Campus Life

‘The March Toward Liberation’: Reflections On A Lifetime Of Activism At Annual MLK Breakfast

A well-known Black feminist scholar discussed the living legacy of Martin Luther King Jr. and the liberating value of education during the student-hosted event.
By Texas A&M University Division of Marketing and Communications January 23, 2024

a photo of Dr. Angela Davis holding a microphone and smiling
The MSC Carter G. Woodson Black Awareness Committee hosts the annual Rev. Dr. Martin Luther King Jr. Breakfast with keynote speaker Dr. Angela Davis in the Bethancourt Ballroom at Texas A&M University in College Station, Texas on Thursday, Jan. 18, 2024.

Emily Caroline Sartin/Texas A&M University Division of Marketing and Communications


Activist and academic Dr. Angela Y. Davis recently visited Texas A&M University, sharing insights from her lifetime of advocacy for racial justice, women’s liberation and related causes during a wide-ranging discussion hosted by the MSC Carter G. Woodson Black Awareness Committee.

Texas A&M students welcomed the philosopher back to campus as part of the annual Rev. Dr. Martin Luther King Jr. Breakfast, an annual event celebrating King’s life and placing his work in a modern context.

“Our hope is not only to honor Dr. King, but to also make his legacy relevant for the university and its students, faculty, administration and staff,” said WBAC special projects director JJ Torres ’24. “We hope to utilize the passion and spirit associated with Dr. King, the Civil Rights Movement, and other leaders of the past to inspire and foster a spirit of action in the leaders of today and tomorrow.”

Davis first spoke at the breakfast in 2011, and the event has since included appearances from figures such as Ruby Bridges, Harry Belafonte and Dr. Bernice A. King.

“We appreciate [Davis’] commitment to honor Dr. King’s legacy by speaking with us and sharing her approach to social change,” said WBAC Chair Madison Webb ’25.

Davis, who turns 80 this month, was treated to a spontaneous rendition of “Happy Birthday” sung by audience members as she took the stage at the Memorial Student Center Thursday morning. An icon of liberationist movements from the late 1960s onward, Davis said she feels privileged to have lived through so much and to stand “as a witness for all of those who are not here.”

a photo of Dr. Angela Davis and Rebecca Hankins sitting next to each other holding microphones
Davis speaks with Wendler Endowed Professor Rebecca Hankins during the 2024 Rev. Dr. Martin Luther King Jr. Breakfast.

Emily Caroline Sartin/Texas A&M University Division of Marketing and Communications


Over the course an hour-long discussion moderated by Wendler Endowed Professor Rebecca Hankins, Davis stressed the need for persistent action by everyday people to keep pushing society in a positive direction.

“The reason we are here today is largely because Black women in Montgomery, Alabama — who were poor women, who were domestic workers — refused to ride the bus,” Davis said, invoking the 1955-56 boycott that helped kick off the broader American Civil Rights Movement. “It was their collective vision, their collective imagination that led to earth-shaking changes.”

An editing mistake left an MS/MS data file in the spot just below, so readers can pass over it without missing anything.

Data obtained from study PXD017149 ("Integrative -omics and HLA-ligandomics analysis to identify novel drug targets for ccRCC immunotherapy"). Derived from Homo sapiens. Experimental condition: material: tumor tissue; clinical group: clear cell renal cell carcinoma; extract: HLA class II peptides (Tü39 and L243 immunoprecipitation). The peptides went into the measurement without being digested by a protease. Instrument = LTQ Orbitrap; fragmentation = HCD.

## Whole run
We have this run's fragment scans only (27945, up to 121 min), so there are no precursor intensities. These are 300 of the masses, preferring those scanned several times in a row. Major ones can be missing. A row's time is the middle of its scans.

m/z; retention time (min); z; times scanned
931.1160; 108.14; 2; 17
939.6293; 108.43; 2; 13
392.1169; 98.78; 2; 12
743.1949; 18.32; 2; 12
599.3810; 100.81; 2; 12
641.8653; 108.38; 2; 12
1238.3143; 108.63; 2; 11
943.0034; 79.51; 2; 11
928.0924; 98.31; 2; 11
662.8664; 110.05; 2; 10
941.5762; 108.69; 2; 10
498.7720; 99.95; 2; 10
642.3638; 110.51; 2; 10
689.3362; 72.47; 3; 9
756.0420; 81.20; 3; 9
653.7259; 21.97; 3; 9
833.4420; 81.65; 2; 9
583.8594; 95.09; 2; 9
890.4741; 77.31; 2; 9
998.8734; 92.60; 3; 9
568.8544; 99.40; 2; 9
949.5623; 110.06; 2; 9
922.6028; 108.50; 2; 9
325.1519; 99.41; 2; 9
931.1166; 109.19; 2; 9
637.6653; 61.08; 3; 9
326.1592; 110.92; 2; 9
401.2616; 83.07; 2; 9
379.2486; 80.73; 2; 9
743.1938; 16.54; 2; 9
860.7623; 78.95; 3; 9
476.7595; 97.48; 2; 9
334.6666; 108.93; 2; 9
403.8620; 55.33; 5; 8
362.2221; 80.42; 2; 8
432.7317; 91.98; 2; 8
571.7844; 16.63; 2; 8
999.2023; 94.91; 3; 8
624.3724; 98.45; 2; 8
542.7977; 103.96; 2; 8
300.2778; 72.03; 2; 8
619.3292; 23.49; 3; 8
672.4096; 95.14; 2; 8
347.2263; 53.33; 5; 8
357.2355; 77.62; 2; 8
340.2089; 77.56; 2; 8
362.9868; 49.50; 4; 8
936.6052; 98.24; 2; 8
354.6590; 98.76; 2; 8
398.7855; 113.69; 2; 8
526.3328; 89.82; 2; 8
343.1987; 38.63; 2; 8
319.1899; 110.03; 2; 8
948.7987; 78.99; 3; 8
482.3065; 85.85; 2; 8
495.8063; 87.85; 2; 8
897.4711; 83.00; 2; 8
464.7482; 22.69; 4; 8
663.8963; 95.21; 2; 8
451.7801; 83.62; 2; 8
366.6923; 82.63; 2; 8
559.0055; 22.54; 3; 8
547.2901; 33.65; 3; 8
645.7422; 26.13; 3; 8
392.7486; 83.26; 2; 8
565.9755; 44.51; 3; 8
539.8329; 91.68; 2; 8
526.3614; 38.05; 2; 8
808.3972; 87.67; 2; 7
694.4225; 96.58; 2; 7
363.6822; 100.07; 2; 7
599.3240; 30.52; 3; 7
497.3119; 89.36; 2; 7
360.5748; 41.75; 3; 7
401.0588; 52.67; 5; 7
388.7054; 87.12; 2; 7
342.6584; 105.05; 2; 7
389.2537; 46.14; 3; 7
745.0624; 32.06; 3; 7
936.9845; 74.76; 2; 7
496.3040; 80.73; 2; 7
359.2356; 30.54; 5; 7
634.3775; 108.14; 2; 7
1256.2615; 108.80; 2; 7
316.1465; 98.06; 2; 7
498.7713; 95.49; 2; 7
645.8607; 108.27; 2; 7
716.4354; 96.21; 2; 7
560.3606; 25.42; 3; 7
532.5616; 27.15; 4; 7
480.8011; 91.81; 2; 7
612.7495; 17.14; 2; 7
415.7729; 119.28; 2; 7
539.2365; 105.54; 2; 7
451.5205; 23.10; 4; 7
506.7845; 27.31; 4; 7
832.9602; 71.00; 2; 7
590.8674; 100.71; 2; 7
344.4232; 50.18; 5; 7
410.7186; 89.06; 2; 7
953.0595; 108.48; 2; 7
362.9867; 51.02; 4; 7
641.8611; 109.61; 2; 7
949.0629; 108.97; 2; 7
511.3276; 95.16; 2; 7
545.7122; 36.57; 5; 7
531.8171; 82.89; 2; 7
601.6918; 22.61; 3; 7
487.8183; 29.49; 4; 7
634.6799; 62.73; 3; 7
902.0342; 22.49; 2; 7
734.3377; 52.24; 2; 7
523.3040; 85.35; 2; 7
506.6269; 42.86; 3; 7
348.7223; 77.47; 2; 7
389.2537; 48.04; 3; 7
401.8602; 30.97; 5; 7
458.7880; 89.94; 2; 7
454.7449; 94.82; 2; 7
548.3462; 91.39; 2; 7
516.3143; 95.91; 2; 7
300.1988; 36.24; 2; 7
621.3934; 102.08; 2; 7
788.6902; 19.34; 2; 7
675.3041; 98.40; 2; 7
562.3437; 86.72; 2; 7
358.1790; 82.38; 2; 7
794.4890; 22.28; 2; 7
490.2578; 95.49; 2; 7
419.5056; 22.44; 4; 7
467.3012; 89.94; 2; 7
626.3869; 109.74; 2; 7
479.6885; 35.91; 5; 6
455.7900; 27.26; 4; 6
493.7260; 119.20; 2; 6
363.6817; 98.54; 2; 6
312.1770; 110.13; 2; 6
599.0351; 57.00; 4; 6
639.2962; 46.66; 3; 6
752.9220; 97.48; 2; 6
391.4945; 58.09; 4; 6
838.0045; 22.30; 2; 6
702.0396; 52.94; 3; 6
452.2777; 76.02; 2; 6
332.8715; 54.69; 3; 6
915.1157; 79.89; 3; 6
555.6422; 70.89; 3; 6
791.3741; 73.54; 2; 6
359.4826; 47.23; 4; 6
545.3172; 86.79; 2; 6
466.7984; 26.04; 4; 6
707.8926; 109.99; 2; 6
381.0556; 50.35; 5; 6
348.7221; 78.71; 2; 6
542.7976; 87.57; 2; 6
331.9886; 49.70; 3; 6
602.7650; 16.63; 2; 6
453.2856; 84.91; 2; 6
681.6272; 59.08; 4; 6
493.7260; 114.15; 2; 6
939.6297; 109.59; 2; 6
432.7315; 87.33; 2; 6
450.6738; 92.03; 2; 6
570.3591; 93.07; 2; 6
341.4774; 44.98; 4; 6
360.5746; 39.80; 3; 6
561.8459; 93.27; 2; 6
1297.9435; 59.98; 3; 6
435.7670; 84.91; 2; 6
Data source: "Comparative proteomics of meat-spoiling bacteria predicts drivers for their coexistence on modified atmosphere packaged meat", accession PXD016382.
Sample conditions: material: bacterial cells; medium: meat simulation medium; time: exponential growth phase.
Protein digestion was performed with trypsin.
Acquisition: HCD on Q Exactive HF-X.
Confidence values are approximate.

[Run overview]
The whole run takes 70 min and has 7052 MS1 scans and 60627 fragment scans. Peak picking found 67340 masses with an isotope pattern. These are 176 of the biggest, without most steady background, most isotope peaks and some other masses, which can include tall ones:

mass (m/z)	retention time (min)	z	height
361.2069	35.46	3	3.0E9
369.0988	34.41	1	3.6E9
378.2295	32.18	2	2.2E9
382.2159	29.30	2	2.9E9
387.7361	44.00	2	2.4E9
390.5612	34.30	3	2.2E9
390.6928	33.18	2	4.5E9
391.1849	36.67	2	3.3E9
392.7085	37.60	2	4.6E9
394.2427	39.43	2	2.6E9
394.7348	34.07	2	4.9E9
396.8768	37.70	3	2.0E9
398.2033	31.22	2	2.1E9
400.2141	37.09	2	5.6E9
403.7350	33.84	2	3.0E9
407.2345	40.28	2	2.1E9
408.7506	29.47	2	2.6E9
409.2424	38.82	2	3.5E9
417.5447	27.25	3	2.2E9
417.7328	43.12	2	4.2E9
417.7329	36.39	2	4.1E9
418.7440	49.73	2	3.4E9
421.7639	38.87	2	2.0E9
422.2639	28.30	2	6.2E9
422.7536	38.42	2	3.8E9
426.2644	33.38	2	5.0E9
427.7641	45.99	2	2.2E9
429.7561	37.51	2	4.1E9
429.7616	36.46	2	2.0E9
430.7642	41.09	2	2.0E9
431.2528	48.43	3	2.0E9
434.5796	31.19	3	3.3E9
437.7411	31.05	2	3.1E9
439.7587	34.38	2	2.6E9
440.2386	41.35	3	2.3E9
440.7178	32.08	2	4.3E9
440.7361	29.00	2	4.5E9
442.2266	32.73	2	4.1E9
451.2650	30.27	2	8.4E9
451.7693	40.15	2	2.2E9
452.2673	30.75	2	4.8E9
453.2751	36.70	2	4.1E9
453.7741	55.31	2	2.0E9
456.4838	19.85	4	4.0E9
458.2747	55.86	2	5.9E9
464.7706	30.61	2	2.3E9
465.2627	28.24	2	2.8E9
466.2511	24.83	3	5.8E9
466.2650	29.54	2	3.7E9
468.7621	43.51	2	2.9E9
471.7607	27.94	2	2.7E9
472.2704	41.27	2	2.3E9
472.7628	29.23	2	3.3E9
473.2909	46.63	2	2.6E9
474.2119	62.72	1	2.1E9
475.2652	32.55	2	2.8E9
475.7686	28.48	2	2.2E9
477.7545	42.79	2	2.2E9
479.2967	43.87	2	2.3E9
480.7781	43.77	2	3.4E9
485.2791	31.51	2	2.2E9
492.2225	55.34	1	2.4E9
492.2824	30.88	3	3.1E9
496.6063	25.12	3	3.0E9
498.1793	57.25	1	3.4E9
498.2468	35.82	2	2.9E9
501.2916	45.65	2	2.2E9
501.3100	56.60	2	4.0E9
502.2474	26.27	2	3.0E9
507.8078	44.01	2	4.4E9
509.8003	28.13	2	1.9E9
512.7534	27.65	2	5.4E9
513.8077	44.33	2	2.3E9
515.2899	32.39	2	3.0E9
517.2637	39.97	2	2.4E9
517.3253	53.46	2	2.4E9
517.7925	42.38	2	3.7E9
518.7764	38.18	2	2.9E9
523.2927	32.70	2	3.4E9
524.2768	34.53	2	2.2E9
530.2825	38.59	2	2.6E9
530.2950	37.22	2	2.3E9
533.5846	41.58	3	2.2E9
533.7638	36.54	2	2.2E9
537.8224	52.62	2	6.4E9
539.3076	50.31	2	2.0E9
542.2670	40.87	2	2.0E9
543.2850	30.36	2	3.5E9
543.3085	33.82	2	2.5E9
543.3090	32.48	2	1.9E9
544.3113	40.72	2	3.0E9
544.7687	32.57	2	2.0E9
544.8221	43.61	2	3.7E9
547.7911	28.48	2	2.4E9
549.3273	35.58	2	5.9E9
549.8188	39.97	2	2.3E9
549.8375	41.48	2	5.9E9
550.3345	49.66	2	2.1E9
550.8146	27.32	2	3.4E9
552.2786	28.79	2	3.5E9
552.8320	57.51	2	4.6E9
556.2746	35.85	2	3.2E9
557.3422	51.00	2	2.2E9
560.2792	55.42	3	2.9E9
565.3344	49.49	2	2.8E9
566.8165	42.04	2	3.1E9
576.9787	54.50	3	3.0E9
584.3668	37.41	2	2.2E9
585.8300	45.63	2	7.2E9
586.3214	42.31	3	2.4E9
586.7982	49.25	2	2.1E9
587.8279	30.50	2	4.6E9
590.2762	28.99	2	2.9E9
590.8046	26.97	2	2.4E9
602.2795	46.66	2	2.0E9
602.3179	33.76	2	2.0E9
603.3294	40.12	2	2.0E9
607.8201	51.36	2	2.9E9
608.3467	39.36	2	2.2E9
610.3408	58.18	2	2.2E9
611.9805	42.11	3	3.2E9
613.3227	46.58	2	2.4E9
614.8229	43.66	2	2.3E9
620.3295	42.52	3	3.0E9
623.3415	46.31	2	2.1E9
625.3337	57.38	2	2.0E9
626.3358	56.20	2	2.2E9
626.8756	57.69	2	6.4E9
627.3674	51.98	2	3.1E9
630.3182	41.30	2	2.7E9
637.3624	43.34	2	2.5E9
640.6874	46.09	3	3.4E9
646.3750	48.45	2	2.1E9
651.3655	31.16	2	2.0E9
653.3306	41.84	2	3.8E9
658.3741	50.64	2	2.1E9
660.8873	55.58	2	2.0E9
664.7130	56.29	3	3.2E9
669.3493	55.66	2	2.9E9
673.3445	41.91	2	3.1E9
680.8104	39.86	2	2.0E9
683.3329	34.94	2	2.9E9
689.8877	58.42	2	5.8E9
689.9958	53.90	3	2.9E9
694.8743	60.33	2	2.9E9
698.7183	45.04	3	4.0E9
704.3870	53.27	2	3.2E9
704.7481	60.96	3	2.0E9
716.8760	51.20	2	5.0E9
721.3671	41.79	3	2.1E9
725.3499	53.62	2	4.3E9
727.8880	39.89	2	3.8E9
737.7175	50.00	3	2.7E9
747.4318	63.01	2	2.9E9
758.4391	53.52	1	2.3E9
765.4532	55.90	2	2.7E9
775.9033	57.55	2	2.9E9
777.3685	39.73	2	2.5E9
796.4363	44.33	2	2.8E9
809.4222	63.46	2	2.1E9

While King’s words and actions made him a lasting symbol of this fight for equality, Davis said it’s important to remember the millions who fought alongside him and those who still fight for liberation around the world today — from those continuing to advocate against white supremacy and economic inequality, to more recent movements like the campaign for transgender rights.

“Every step forward allows us to see aspects of the struggle that we were not aware of before,” Davis said, noting that the Civil Rights Movement largely focused on the status of Black men before Black feminist scholars and activists began to shine a light on the unique oppression faced by Black women.

Similarly, she said, “it could not have been predicted that the trans movement would teach us lessons about the nature of struggle that we were unaware of before.”

Drawing on her decades of experience as a university educator — she is currently a distinguished professor emerita at the University of California, Santa Cruz — Davis also offered an assessment of the challenges and opportunities facing the American education system today, calling it “a pivotal moment in our history.”

“Education should, in my opinion, consist of teaching students not so much what to think … but how to think,” she said. “Education really is about the march toward liberation.”

As that march continues, Davis said, it’s important to recognize that every victory — including the formal adoption of Martin Luther King Jr. Day as a federal holiday in 1983 — was achieved not by government officials but by mass movements of ordinary people.

“We are here today because masses of people fought for years to celebrate the birthday of Dr. Martin Luther King,” she said. “If it had been up to the official leaders, we would not be here today. … Change always comes from people who decide to stand together and embrace the collective imagination of what the future might be.”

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